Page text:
Lars Svensson is a former Princeton economics professor and former deputy governor of the Riksbank, which is the Swedish central bank and is widely regarded as the world's most transparent central bank. In one of the essays in the collection that Alex and I put together, Lars talks about Marvin's 1986 paper. He says it's "an extremely well written, meticulous and fair analysis and critique of the Fed's defense of the practice of secrecy in monetary policy and central banking. His critique was devastating, and he completely demolished the FOMC's arguments in the most precise and convincing way."

Other essays in the volume also speak to aspects of the influence of this paper. In addition to Lars, Bill Poole, Marvin's former adviser, speaks proudly of this work. Al Broaddus discusses it in great detail and with great admiration in his recollection of Marvin's paper. I think it's fair to say that Marvin's paper set the Fed on a course toward greater transparency, a gradual course but ultimately a substantial course.

Sablik: It's definitely one of many examples where Marvin was ahead of his time and not afraid to take on controversial positions.

Another topic that he thought and wrote a lot about was how the Fed uses its tools to achieve price stability. That was certainly something that was top of mind when he started at Richmond in the late 70s. That was a period of high and volatile inflation. Today, the Fed again finds itself in a more volatile inflation environment than in previous decades. Alex, I'm curious what your thoughts are on what Marvin's lasting influence has been in this area?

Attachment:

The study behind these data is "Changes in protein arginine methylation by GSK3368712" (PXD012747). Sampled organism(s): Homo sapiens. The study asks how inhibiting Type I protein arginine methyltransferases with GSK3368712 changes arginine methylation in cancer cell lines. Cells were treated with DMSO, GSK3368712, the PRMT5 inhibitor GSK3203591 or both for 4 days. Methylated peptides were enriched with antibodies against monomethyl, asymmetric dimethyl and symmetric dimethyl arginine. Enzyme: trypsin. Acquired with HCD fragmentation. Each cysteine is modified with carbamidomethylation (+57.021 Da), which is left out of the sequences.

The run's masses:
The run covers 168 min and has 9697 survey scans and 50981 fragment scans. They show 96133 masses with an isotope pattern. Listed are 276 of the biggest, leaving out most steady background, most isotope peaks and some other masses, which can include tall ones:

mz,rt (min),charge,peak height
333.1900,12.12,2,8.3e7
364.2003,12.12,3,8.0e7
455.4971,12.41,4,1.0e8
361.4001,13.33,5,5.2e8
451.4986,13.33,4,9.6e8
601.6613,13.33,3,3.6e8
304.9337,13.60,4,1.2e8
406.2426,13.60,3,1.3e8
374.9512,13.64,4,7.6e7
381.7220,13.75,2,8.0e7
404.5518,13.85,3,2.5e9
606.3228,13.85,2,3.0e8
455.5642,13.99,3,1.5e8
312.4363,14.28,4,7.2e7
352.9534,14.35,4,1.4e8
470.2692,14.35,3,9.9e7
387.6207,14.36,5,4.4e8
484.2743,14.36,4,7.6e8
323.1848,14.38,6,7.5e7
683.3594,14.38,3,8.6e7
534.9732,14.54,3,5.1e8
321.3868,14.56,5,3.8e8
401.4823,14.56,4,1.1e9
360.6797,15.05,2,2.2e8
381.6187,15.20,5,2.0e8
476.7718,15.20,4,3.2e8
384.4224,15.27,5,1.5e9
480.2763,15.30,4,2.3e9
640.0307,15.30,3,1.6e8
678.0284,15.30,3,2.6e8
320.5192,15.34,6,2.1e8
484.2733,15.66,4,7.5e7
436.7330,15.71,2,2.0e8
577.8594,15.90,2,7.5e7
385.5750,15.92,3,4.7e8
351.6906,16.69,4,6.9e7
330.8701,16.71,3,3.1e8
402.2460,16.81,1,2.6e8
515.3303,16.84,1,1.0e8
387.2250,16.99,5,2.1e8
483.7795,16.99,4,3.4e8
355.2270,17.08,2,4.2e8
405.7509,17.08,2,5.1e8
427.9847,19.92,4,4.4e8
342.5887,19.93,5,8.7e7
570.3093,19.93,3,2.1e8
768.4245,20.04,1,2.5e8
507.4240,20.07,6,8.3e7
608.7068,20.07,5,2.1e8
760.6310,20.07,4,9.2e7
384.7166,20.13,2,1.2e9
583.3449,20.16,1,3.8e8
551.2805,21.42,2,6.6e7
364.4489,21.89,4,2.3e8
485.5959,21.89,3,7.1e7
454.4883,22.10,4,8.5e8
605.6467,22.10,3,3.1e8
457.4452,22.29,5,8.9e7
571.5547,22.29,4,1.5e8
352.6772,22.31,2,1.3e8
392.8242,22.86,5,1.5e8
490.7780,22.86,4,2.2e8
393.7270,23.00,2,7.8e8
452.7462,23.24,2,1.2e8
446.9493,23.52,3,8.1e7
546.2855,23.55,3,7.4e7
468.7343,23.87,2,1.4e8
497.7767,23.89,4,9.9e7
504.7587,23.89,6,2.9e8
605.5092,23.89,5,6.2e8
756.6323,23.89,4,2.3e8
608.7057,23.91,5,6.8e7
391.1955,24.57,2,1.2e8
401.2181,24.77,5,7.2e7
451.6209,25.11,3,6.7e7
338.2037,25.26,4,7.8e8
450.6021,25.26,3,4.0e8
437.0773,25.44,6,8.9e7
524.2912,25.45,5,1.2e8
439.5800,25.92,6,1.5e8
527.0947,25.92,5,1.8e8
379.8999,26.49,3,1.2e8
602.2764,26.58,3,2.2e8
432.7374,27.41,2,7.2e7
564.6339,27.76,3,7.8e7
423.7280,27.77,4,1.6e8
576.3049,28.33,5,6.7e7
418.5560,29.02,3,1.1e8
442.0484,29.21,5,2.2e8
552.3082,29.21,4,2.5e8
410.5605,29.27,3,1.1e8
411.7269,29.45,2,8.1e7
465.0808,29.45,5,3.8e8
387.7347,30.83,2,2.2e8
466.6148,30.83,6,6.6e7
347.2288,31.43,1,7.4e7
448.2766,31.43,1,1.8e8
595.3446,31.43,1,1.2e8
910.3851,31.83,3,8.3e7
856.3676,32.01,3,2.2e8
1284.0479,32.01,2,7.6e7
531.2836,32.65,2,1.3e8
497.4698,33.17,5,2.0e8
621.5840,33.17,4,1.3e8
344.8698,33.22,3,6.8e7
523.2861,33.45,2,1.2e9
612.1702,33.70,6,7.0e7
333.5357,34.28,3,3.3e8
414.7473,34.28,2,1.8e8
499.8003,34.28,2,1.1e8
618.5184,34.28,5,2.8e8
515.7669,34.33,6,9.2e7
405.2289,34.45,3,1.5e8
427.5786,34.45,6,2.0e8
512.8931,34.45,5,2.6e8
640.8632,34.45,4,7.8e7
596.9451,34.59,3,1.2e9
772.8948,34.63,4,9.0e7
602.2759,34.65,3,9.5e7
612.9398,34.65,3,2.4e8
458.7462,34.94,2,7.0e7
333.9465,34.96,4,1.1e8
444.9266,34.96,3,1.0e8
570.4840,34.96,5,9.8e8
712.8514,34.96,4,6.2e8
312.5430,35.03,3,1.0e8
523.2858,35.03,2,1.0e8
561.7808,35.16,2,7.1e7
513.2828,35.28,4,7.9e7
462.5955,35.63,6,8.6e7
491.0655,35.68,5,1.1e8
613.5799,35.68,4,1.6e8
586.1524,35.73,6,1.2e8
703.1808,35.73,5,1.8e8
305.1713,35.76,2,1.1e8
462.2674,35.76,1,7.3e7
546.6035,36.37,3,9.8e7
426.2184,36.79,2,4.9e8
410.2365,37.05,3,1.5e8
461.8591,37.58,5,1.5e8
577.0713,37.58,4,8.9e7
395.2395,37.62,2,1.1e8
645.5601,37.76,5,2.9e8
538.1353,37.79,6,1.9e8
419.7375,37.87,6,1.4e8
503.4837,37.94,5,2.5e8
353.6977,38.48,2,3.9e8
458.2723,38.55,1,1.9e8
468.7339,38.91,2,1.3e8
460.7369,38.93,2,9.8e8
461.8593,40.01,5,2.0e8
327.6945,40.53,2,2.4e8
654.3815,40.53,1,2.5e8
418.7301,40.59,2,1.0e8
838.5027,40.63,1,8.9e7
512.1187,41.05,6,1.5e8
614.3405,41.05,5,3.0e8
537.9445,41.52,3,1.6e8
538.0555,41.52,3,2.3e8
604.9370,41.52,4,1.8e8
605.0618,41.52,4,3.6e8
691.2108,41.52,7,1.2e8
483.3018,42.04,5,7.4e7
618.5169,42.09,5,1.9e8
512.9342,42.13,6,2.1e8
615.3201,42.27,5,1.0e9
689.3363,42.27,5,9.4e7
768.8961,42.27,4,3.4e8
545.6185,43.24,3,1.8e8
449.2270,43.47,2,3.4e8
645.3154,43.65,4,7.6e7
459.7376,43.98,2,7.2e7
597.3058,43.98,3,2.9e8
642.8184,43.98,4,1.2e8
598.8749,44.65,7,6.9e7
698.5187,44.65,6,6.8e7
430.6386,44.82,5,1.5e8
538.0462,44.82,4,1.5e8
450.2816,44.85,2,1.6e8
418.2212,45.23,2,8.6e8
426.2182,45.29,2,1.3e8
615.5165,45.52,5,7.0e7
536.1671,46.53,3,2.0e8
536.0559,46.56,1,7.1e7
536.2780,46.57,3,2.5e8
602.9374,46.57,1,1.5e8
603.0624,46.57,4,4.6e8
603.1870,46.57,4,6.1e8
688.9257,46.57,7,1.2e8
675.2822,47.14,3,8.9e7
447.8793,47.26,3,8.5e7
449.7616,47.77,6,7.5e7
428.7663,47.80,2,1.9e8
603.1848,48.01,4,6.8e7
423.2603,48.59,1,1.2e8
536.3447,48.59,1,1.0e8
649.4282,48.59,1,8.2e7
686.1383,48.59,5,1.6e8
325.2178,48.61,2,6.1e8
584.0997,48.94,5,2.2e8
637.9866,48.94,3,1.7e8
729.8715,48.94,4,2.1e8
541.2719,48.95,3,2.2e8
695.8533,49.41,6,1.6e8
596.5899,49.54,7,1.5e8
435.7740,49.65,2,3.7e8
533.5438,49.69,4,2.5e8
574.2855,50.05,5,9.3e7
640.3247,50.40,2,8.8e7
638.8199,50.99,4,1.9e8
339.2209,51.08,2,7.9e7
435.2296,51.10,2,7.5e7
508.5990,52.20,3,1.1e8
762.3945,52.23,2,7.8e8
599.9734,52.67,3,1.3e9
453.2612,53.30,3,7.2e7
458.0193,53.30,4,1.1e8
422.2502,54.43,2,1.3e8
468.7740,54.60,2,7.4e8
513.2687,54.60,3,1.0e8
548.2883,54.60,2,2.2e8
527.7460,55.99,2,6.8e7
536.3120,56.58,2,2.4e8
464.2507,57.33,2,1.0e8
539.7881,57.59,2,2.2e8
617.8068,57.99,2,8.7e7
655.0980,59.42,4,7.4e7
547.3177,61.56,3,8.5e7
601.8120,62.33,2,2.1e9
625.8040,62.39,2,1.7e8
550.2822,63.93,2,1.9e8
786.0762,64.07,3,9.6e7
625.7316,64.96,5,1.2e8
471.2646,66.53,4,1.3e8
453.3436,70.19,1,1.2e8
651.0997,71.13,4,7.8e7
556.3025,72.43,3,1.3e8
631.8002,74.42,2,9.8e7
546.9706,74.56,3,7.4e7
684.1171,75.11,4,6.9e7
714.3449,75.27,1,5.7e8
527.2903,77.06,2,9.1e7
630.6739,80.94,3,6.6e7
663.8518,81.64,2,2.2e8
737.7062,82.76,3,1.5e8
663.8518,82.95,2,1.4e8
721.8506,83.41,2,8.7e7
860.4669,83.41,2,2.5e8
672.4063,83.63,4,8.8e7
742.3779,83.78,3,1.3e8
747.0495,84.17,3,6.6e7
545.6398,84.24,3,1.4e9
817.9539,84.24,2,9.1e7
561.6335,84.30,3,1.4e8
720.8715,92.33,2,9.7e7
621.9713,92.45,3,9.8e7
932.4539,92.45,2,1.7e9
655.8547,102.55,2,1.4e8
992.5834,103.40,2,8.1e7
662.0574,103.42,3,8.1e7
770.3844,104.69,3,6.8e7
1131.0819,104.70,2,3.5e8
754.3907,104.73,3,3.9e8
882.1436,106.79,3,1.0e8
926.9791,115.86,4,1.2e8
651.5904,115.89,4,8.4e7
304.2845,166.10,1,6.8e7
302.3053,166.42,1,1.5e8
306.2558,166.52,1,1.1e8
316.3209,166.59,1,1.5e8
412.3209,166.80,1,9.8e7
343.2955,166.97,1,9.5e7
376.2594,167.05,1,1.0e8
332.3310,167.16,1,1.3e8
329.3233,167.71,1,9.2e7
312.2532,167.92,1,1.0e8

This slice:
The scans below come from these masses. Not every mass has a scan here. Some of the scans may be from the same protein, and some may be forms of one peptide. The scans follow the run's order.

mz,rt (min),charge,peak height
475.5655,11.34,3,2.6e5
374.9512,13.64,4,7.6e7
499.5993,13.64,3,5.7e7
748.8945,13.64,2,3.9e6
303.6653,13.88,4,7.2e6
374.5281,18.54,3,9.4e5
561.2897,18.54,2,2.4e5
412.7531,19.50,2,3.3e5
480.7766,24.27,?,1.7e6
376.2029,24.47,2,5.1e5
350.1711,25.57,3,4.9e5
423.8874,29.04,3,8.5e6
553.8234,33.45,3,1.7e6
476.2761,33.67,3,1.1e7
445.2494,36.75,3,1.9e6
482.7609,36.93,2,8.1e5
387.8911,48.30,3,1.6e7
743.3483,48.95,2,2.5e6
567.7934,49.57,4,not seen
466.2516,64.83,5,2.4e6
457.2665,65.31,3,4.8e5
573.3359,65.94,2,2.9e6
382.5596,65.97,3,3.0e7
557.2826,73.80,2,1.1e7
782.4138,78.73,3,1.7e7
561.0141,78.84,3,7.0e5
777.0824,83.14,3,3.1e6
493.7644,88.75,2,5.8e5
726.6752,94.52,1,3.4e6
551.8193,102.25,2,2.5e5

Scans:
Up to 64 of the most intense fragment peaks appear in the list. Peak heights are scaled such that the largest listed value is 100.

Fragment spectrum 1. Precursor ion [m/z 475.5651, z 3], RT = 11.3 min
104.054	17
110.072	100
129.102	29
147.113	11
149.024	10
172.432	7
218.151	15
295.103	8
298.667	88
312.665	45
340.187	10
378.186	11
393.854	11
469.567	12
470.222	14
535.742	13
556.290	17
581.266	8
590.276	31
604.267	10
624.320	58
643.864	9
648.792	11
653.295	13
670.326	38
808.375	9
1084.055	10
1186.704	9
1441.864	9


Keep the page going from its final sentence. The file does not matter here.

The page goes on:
Wolman: I think it's related to a discussion of transparency, although that might not be obvious.

Marvin was a great, very articulate advocate of inflation targeting very early. Inflation targeting is an aspect of central bank behavior that has become common [and] widespread, but it wasn't always that way and Marvin was an early advocate.

As you know, in 2012 the Fed adopted a formal 2 percent inflation target. That's an aspect of transparency. One could argue that previously the Fed didn't know what its inflation target was. So it's not just about transparency, it's about an actual change in the nature of the central bank's objectives. But it's also about being transparent about that objective.

I think that today, as you said, inflation is high at this moment, not just at this moment but inflation is currently high. But the Fed has a 2 percent inflation target. And four times a year in the Summary of Economic Projections, the FOMC participants provide forecasts, and you can see four times a year what FOMC participants expect for the path of inflation in the next several years. They all expect and intend for inflation to come back to 2 percent, the Fed's official target. I think we're incredibly fortunate in the current situation that the Fed has that inflation target. And Marvin contributed in a not insignificant way to the fact that that inflation target exists.